The Statement on Standards is a formal document that focuses on the broadest and most basic values and practices of the historical profession. Although it makes an indispensable contribution to the discipline, its very formality makes it inappropriate as a venue for offering more nuanced, extended, and mentorly advice about navigating sundry professional dilemmas that can arise in the course of a historical career. We are therefore launching a series of more informal documents to offer “wise counsel” on issues that we know to be a widespread concern because of the frequency with which they have come before the Professional Division in the past. These “wise counsel” documents will generally be signed statements by individual members of the profession, offering insights based on their own experiences about classic challenges and problems that arise in the practice of history. Although division members may occasionally author such documents, in general we expect to recruit other individuals to write them, with the division playing an advisory and editorial role in the development of the articles.

Perhaps inevitably, we focused our first “wise counsel” efforts in 2003 on plagiarism, with division member Peter Hoffer taking the lead in drafting a comprehensive overview of the many nuances and complexities associated with plagiarism in all of its forms. Hoffer’s two-part “Reflections on Plagiarism” appeared in the February and March issues of AHA’s Perspectives. Division member Susan Stuard took the lead in developing a fictitious example of how to demonstrate plagiarism through the use of parallel texts, mounted on the AHA web site. Finally, we also recruited Michael Rawson of the University of Wisconsin-Madison to begin work developing a curriculum on plagiarism, complete with model assignments, to be used in history courses at the graduate, undergraduate, and high school level. We expect this model curriculum to be completed and available in 2004.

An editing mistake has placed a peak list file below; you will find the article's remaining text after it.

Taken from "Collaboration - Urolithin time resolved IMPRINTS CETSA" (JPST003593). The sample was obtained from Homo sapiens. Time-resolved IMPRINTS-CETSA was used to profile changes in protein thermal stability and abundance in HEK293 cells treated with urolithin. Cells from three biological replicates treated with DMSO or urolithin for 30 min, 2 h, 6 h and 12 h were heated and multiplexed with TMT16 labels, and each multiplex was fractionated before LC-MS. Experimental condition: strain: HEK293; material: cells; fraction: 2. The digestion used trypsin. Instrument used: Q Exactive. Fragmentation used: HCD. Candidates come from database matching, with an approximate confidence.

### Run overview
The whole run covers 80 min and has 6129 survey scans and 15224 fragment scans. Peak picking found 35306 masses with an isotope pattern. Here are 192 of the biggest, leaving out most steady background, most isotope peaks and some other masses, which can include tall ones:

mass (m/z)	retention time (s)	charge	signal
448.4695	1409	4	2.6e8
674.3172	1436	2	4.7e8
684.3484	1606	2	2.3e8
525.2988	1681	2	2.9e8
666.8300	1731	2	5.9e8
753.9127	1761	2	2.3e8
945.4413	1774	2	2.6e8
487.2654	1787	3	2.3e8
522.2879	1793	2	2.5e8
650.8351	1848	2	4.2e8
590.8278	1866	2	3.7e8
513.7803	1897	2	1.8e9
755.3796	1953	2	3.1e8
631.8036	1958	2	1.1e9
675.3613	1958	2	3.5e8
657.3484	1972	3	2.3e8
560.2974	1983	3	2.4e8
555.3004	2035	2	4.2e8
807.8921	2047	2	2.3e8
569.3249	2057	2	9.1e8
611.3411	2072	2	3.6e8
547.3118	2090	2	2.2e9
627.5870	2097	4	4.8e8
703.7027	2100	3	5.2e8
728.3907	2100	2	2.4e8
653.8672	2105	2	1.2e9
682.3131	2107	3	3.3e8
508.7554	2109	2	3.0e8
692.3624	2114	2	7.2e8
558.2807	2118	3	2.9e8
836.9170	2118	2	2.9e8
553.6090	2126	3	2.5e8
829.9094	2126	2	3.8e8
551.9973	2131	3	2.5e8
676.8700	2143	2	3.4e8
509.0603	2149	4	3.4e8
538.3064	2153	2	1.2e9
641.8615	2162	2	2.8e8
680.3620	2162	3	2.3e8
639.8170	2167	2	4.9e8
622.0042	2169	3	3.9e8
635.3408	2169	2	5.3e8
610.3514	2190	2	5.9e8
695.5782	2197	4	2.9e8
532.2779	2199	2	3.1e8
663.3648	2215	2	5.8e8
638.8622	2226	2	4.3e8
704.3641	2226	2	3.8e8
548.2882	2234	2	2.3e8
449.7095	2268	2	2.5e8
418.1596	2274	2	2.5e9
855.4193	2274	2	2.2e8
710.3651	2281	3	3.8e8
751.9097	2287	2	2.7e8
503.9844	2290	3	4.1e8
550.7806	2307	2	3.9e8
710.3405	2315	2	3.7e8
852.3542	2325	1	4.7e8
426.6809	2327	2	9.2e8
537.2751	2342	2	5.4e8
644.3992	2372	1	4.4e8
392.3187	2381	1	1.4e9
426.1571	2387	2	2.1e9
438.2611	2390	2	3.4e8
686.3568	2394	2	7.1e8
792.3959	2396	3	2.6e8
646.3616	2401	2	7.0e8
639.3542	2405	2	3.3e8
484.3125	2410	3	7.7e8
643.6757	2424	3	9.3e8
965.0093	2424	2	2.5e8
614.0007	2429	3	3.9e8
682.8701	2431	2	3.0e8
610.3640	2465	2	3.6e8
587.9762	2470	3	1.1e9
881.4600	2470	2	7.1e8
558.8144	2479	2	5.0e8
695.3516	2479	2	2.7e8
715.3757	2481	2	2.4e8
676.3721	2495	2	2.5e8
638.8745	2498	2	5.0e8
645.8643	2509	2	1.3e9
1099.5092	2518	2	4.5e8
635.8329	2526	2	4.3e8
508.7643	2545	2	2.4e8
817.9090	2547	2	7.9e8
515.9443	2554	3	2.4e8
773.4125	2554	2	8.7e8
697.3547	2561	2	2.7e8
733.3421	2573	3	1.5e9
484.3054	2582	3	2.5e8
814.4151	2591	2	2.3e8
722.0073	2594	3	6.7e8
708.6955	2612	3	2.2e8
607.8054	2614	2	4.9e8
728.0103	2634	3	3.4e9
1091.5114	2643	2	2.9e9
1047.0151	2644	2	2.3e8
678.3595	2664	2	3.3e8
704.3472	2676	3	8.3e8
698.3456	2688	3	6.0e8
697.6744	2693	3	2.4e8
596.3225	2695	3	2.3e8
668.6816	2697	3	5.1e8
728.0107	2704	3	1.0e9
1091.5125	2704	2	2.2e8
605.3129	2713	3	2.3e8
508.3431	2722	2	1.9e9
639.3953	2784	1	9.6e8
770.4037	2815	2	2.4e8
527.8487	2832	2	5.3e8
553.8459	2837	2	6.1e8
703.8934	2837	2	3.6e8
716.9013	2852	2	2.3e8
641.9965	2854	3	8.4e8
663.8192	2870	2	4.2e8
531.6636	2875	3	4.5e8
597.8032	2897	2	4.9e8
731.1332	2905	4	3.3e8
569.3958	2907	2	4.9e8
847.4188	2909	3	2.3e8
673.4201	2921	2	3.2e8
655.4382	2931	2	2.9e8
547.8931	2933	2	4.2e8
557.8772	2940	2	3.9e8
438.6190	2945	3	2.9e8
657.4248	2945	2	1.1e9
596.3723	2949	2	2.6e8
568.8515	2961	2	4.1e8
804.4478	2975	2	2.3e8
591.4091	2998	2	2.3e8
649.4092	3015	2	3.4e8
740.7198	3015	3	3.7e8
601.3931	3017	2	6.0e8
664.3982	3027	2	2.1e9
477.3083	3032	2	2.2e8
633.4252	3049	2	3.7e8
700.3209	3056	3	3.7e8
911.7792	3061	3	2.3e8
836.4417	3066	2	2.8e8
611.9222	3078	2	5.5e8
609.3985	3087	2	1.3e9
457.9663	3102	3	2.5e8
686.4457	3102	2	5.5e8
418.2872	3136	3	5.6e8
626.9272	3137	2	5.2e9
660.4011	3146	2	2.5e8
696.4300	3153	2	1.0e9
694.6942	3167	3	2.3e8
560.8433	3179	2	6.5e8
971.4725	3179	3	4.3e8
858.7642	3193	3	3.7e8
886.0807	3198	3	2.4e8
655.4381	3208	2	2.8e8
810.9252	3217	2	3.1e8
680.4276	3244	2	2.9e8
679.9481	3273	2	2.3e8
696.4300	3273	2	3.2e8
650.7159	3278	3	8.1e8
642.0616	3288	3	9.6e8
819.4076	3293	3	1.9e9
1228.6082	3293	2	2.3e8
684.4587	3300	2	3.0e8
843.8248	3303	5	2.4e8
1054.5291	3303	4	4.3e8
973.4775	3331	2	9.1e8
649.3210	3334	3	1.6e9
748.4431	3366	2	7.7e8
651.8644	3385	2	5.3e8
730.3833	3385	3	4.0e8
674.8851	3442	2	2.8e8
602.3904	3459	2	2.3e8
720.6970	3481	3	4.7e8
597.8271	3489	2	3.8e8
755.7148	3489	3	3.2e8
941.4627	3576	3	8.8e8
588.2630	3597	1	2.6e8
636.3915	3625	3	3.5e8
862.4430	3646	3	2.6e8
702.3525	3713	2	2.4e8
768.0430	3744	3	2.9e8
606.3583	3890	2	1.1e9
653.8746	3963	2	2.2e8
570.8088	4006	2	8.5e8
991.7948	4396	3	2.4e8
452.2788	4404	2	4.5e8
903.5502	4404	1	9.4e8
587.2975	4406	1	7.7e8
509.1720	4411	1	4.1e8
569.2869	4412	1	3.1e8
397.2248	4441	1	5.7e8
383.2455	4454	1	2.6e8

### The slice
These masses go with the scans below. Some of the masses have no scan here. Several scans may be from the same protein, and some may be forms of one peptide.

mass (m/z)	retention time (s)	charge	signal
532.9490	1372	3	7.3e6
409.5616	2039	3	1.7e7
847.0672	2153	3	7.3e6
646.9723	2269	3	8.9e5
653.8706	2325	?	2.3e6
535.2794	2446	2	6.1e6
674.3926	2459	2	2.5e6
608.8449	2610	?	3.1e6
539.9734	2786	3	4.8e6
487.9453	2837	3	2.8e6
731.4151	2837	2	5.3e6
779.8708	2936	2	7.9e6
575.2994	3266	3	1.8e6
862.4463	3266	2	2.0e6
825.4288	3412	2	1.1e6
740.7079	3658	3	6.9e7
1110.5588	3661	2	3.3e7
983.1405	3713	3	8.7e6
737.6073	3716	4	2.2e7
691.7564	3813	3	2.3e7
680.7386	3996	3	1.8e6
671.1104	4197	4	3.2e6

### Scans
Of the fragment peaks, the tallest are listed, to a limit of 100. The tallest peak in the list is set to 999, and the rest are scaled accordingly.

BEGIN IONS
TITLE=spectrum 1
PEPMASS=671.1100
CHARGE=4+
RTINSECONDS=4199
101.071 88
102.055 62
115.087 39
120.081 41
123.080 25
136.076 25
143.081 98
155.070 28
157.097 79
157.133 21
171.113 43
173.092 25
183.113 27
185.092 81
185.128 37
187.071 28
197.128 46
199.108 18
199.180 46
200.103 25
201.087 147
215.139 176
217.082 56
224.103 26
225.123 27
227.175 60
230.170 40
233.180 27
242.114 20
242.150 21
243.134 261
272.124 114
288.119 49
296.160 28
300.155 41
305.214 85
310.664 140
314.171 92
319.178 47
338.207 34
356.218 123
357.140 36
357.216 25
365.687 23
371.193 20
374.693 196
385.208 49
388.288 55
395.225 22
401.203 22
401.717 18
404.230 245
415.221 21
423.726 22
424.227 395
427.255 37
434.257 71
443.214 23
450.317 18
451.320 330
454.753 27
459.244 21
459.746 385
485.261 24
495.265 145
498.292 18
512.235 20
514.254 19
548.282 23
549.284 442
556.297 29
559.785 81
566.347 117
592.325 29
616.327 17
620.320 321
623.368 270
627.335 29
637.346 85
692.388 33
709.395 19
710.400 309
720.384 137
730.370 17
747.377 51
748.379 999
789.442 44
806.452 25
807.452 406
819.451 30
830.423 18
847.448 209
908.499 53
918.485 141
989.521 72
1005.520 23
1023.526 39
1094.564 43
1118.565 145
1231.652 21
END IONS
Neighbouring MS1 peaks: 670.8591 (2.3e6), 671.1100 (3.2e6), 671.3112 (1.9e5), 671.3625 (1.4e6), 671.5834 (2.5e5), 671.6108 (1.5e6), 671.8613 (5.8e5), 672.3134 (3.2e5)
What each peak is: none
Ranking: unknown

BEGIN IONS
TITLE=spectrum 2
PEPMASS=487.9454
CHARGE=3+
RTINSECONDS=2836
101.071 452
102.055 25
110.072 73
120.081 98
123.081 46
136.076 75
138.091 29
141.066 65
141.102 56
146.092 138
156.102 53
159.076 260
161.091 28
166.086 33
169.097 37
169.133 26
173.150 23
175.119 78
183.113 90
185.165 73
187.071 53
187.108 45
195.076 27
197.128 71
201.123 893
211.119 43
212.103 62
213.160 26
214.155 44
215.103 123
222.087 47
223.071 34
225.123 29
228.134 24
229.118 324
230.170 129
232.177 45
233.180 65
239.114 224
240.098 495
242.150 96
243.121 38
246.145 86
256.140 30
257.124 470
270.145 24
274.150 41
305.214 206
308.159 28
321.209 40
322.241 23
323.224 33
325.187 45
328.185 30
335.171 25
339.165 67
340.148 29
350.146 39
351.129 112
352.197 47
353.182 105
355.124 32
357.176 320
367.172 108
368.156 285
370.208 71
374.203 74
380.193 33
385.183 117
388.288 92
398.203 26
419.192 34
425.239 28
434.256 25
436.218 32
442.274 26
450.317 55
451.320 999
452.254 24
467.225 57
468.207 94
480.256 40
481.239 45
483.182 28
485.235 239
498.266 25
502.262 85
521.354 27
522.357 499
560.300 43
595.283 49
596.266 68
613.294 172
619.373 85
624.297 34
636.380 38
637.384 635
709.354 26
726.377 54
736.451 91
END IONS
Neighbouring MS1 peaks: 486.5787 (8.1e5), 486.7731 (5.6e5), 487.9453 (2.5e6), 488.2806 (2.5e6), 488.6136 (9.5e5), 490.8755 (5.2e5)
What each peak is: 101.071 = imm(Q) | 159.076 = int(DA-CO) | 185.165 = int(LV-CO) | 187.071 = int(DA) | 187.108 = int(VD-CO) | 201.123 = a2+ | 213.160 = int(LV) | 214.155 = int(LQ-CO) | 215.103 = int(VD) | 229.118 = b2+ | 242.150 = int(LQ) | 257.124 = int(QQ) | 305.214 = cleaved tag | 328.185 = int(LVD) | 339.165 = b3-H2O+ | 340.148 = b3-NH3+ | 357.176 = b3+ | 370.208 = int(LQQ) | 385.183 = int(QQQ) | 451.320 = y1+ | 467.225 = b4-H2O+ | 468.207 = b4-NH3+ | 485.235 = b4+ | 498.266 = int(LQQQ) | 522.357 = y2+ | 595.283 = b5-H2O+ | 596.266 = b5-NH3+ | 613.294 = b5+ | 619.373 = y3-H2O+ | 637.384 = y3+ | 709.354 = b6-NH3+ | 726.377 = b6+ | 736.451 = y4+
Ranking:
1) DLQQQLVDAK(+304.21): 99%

While beginning the process of developing this new series of “wise counsel” documents, the Professional Division also addressed many other issues suggested by the mission statement above. Peter Hoffer continued to represent the AHA-OAH Joint Committee on Part-Time and Adjunct Employment. We continued to work very closely with Linda Shopes and the AHA Task Force on Public History, strongly agreeing with the task force that the Professional Division should play a key role in supporting the practice of public history and the interests of public historians within the committee structure of the AHA. We will work to make sure that the recommendations contained in the report of the Task Force on Public History, which affect the work of the Professional Division, are addressed in due course.

Finally, the Professional Division continued its efforts to make sure that issues in its portfolio are well represented on the program of the AHA’s annual meeting. In addition to the interview workshop that we offer every year to candidates on the job market, we were pleased to be able to repeat the follow-up session on “The Job Hunt” that division member Maureen Murphy Nutting first organized; we hope this will now become an annual event as well. Division member Denise Youngblood chaired a panel discussion on “Plagiarism in the Classroom” to address this important concern, and we also organized a panel on “State Budgets and the Crisis of Historical Infrastructure in the United States.” The presentations at this session were eventually published as a forum in the May 2004 issue of Perspectives.

William J. Cronon (University of Wisconsin-Madison) is vice president of the AHA’s Professional Division.